Tase of our lives
[A follow-up on our recent show on drones -ed]:
As a Texas sheriff prepares to use an unmanned drone as his force’s eye in the sky, and perhaps even arm it with nonlethal weapons like Tasers and rubber bullets, civil liberties groups are crying foul.
In the coming weeks, the Montgomery County Sheriff’s Office north of Houston says it will deploy a $300,000 ShadowHawk drone — bought with a federal homeland security grant — to spy on criminals, support SWAT operations and look for missing persons.
The unmanned helicopter is about the size of a large dog, has a range of 25 miles and can be operated for 11 percent of the cost of a manned helicopter, according to the ShadowHawk’s manufacturer, Vanguard Defense Industries.
A spokeswoman for the American Civil Liberties Union said the sheriff’s office’s 50-pound device is part of a worrying rise of unmanned surveillance by police.
“Drones are coming to America, to a police department near you,” said Kirsten Bokenkamp, with the Houston ACLU. “The biggest fear with domestic drones is the prospect of surveillance, the idea that Americans will simply be subject to surveillance by drones outdoors whenever they happen to go outside.”
Chief Deputy Randy McDaniel said the Montgomery County’s unmanned aerial vehicle, or UAV, would only be deployed in instances when officers had probable cause to believe a crime was taking place.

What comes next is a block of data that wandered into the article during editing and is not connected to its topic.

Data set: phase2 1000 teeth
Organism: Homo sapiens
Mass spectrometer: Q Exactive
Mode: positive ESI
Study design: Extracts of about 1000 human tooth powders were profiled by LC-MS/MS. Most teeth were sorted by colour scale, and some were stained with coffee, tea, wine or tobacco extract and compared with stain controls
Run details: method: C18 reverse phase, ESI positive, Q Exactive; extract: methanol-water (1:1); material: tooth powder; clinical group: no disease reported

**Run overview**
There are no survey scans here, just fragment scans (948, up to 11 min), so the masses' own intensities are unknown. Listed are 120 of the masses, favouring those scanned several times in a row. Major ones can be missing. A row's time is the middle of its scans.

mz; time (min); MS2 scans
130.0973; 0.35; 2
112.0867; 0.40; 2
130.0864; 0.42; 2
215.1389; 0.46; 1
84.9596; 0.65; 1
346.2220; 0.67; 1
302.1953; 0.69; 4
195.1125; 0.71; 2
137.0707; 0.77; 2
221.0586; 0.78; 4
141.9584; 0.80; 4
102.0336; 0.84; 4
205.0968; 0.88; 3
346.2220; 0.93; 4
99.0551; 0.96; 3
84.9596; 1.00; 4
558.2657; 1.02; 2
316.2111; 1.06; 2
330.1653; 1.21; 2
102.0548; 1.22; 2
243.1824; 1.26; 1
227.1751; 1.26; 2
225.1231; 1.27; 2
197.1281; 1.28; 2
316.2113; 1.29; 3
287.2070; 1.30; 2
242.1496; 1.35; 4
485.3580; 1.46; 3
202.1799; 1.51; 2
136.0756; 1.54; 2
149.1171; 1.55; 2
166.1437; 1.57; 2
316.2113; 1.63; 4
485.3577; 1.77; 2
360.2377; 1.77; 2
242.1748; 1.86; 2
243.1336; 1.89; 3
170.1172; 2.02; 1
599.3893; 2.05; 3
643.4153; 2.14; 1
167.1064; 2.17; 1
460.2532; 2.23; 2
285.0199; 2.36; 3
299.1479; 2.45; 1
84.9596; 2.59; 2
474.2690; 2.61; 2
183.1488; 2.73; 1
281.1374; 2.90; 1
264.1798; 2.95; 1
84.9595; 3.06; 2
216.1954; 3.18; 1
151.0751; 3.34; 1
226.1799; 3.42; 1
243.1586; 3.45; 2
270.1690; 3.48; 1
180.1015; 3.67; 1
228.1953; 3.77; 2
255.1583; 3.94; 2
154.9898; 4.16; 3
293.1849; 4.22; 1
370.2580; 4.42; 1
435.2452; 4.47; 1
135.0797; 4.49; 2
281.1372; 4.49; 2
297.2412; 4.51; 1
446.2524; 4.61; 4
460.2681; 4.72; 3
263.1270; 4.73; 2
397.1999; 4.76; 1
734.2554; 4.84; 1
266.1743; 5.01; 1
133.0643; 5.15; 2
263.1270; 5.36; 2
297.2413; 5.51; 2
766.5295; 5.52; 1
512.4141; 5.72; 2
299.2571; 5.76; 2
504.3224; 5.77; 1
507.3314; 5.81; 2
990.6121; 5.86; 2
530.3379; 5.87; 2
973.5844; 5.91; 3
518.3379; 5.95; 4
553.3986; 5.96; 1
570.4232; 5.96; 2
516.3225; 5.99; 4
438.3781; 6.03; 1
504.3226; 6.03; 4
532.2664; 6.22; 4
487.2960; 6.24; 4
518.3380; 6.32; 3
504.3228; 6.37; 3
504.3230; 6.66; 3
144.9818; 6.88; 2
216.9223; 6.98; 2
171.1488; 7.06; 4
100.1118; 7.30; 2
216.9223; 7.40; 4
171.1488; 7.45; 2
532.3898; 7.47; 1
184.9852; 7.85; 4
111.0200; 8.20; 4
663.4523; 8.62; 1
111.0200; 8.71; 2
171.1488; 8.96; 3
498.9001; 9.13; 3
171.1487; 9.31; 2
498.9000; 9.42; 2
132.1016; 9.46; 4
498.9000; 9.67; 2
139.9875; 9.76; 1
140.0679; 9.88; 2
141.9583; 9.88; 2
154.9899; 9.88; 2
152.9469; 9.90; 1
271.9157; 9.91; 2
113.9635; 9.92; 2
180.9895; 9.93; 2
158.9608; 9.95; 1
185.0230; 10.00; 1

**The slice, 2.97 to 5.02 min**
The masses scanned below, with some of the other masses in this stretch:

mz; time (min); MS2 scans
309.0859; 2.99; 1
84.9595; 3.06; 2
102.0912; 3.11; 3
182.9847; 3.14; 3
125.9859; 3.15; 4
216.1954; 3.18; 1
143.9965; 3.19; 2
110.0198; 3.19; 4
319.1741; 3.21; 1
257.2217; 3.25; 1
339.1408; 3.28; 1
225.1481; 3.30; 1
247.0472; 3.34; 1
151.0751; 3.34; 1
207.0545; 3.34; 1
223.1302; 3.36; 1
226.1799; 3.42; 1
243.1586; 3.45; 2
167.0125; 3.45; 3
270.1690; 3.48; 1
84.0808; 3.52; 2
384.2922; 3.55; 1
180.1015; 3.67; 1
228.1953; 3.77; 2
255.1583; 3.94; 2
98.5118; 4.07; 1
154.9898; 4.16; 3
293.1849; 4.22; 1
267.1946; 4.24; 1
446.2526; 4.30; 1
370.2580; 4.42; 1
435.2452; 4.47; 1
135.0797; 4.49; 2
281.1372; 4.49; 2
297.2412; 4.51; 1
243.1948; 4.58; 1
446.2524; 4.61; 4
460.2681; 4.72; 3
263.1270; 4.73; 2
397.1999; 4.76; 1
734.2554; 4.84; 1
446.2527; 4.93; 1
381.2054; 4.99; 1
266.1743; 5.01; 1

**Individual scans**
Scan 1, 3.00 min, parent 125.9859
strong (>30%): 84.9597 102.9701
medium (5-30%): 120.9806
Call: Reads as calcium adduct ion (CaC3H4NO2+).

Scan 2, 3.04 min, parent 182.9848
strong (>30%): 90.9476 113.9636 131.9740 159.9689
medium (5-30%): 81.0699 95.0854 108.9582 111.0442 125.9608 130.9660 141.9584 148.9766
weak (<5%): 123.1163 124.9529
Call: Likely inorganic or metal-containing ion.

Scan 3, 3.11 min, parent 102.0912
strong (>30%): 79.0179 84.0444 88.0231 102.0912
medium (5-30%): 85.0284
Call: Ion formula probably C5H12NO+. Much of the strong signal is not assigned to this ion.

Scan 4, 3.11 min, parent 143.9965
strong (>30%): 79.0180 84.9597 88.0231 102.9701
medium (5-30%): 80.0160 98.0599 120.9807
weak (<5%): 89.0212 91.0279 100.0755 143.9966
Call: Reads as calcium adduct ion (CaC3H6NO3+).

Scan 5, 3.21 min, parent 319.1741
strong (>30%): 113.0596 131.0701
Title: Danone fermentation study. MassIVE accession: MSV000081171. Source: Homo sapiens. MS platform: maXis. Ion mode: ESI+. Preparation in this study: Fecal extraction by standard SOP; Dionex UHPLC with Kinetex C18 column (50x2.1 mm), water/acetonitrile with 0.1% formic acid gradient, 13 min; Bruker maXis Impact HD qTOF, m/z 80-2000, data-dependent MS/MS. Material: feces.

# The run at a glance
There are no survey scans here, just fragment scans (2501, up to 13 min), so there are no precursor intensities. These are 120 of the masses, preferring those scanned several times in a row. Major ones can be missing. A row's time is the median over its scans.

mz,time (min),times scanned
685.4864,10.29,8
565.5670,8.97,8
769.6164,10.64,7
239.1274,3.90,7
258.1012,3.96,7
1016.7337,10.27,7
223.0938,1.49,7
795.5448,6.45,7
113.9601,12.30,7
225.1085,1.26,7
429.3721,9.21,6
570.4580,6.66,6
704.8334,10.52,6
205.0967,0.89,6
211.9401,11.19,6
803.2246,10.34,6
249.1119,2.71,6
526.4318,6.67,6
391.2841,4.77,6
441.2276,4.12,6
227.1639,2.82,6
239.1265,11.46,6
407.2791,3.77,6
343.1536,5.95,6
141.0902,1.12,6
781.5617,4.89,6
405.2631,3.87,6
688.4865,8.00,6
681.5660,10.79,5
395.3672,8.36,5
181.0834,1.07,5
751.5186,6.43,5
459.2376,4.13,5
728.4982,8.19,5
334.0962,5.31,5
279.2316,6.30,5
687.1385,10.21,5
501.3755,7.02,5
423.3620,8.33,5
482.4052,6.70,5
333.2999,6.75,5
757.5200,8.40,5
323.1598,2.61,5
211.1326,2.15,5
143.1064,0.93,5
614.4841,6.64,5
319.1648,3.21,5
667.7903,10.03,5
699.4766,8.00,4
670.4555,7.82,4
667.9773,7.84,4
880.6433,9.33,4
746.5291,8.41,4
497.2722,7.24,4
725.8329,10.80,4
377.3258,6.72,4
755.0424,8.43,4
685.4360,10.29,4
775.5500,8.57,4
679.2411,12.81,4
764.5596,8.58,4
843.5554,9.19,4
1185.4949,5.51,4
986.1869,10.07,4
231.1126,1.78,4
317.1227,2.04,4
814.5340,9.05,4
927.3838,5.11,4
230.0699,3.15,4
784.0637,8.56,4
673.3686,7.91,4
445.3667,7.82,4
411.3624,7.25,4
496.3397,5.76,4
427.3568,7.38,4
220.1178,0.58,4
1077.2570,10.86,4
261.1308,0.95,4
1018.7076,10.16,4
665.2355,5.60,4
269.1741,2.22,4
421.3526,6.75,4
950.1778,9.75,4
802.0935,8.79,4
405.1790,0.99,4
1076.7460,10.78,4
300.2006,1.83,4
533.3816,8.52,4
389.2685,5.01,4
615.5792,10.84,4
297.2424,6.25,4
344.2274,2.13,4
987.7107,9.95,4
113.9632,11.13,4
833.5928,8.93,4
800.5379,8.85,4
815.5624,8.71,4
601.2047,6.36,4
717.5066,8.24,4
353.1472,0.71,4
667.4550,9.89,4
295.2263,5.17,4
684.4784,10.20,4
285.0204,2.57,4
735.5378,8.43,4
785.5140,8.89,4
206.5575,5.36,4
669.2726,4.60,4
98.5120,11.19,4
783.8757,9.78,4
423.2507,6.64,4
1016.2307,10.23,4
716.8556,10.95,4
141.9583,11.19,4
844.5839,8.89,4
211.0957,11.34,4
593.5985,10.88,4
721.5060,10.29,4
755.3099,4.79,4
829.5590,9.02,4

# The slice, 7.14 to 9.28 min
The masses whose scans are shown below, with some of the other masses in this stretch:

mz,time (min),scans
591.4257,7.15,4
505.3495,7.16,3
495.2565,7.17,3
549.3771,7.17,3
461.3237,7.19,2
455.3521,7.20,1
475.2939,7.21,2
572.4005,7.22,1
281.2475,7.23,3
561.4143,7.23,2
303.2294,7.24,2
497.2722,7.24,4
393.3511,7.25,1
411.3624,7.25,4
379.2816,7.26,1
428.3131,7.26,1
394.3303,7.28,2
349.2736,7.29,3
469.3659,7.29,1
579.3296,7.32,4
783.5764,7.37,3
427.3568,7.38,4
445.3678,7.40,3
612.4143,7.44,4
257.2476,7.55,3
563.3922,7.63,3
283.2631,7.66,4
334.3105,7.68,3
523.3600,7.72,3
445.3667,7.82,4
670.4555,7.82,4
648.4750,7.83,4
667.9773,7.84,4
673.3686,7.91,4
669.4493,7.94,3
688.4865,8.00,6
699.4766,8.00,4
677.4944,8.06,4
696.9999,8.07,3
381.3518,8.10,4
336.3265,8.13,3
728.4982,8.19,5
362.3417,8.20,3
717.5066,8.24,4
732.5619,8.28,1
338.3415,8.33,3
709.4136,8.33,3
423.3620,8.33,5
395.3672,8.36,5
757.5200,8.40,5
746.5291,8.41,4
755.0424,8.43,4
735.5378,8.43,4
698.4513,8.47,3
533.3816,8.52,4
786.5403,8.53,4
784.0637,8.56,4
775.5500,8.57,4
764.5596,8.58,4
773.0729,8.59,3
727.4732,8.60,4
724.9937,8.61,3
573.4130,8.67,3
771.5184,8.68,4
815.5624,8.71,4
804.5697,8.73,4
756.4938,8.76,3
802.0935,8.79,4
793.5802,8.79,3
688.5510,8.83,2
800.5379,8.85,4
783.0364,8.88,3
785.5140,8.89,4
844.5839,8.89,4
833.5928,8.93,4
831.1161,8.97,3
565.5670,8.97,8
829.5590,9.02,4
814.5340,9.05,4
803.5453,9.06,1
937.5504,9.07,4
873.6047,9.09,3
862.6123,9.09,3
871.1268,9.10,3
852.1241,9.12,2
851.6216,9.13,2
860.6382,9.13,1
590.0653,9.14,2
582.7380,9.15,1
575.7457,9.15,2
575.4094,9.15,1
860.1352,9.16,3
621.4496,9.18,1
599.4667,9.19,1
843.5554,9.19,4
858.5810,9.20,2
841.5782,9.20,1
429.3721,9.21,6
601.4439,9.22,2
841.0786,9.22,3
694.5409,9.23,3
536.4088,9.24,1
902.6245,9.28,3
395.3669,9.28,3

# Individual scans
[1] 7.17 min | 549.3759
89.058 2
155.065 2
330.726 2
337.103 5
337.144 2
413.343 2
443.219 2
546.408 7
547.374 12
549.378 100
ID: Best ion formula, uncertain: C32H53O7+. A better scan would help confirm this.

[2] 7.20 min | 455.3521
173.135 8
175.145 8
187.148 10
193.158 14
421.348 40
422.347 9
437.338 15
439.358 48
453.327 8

“We’ve never gone into surveillance for sake of surveillance unless there is criminal activity afoot,” he said. “Just to see what you’re doing in your backyard pool — we don’t care.”
While the device will carry high-resolution cameras and infrared sensors to pinpoint suspects in the dark, McDaniel said there was little difference between this and the capabilities of manned aircraft.
“You have news helicopters, military helicopters, private planes that fly over your house daily that have the same opportunity to see what you’re doing just as easily as this UAV,” he said.
While McDaniel said the department has no interest in loading lethal weapons systems onto its ShadowHawk, he said the sheriff’s office was open to the idea of adding non-lethal weapons like tear gas, rubber bullets or Taser-style rounds to the drone.
“Those are things that law enforcement utilizes day in and day out and in certain situations it might be advantageous to have this type of system on the UAV,” he said.
McDaniel said the department had no specific plans do so but, even so, civil libertarians like Bokenkamp called the possibility of a Taser- or tear-gas-wielding police drones “really frightening.”
Officers on the ground “can make very nuanced judgments about whether or not that use of force is appropriate but you don’t have that same contextual reasoning when the person operating the drone is far away,” she said. “It raises the possibility that this type of force will be overused and it’s really not something that local law enforcement should be contemplating.”
The CEO of Vanguard Defense Industries, Michael Buscher, said at this point non-lethal devices like flares, rubber bullets and tear gas are only sold on military versions of the drone. The company has researched using such devices on police drones, but he said Vanguard has received no requests for the capabilities and so far hasn’t made them available.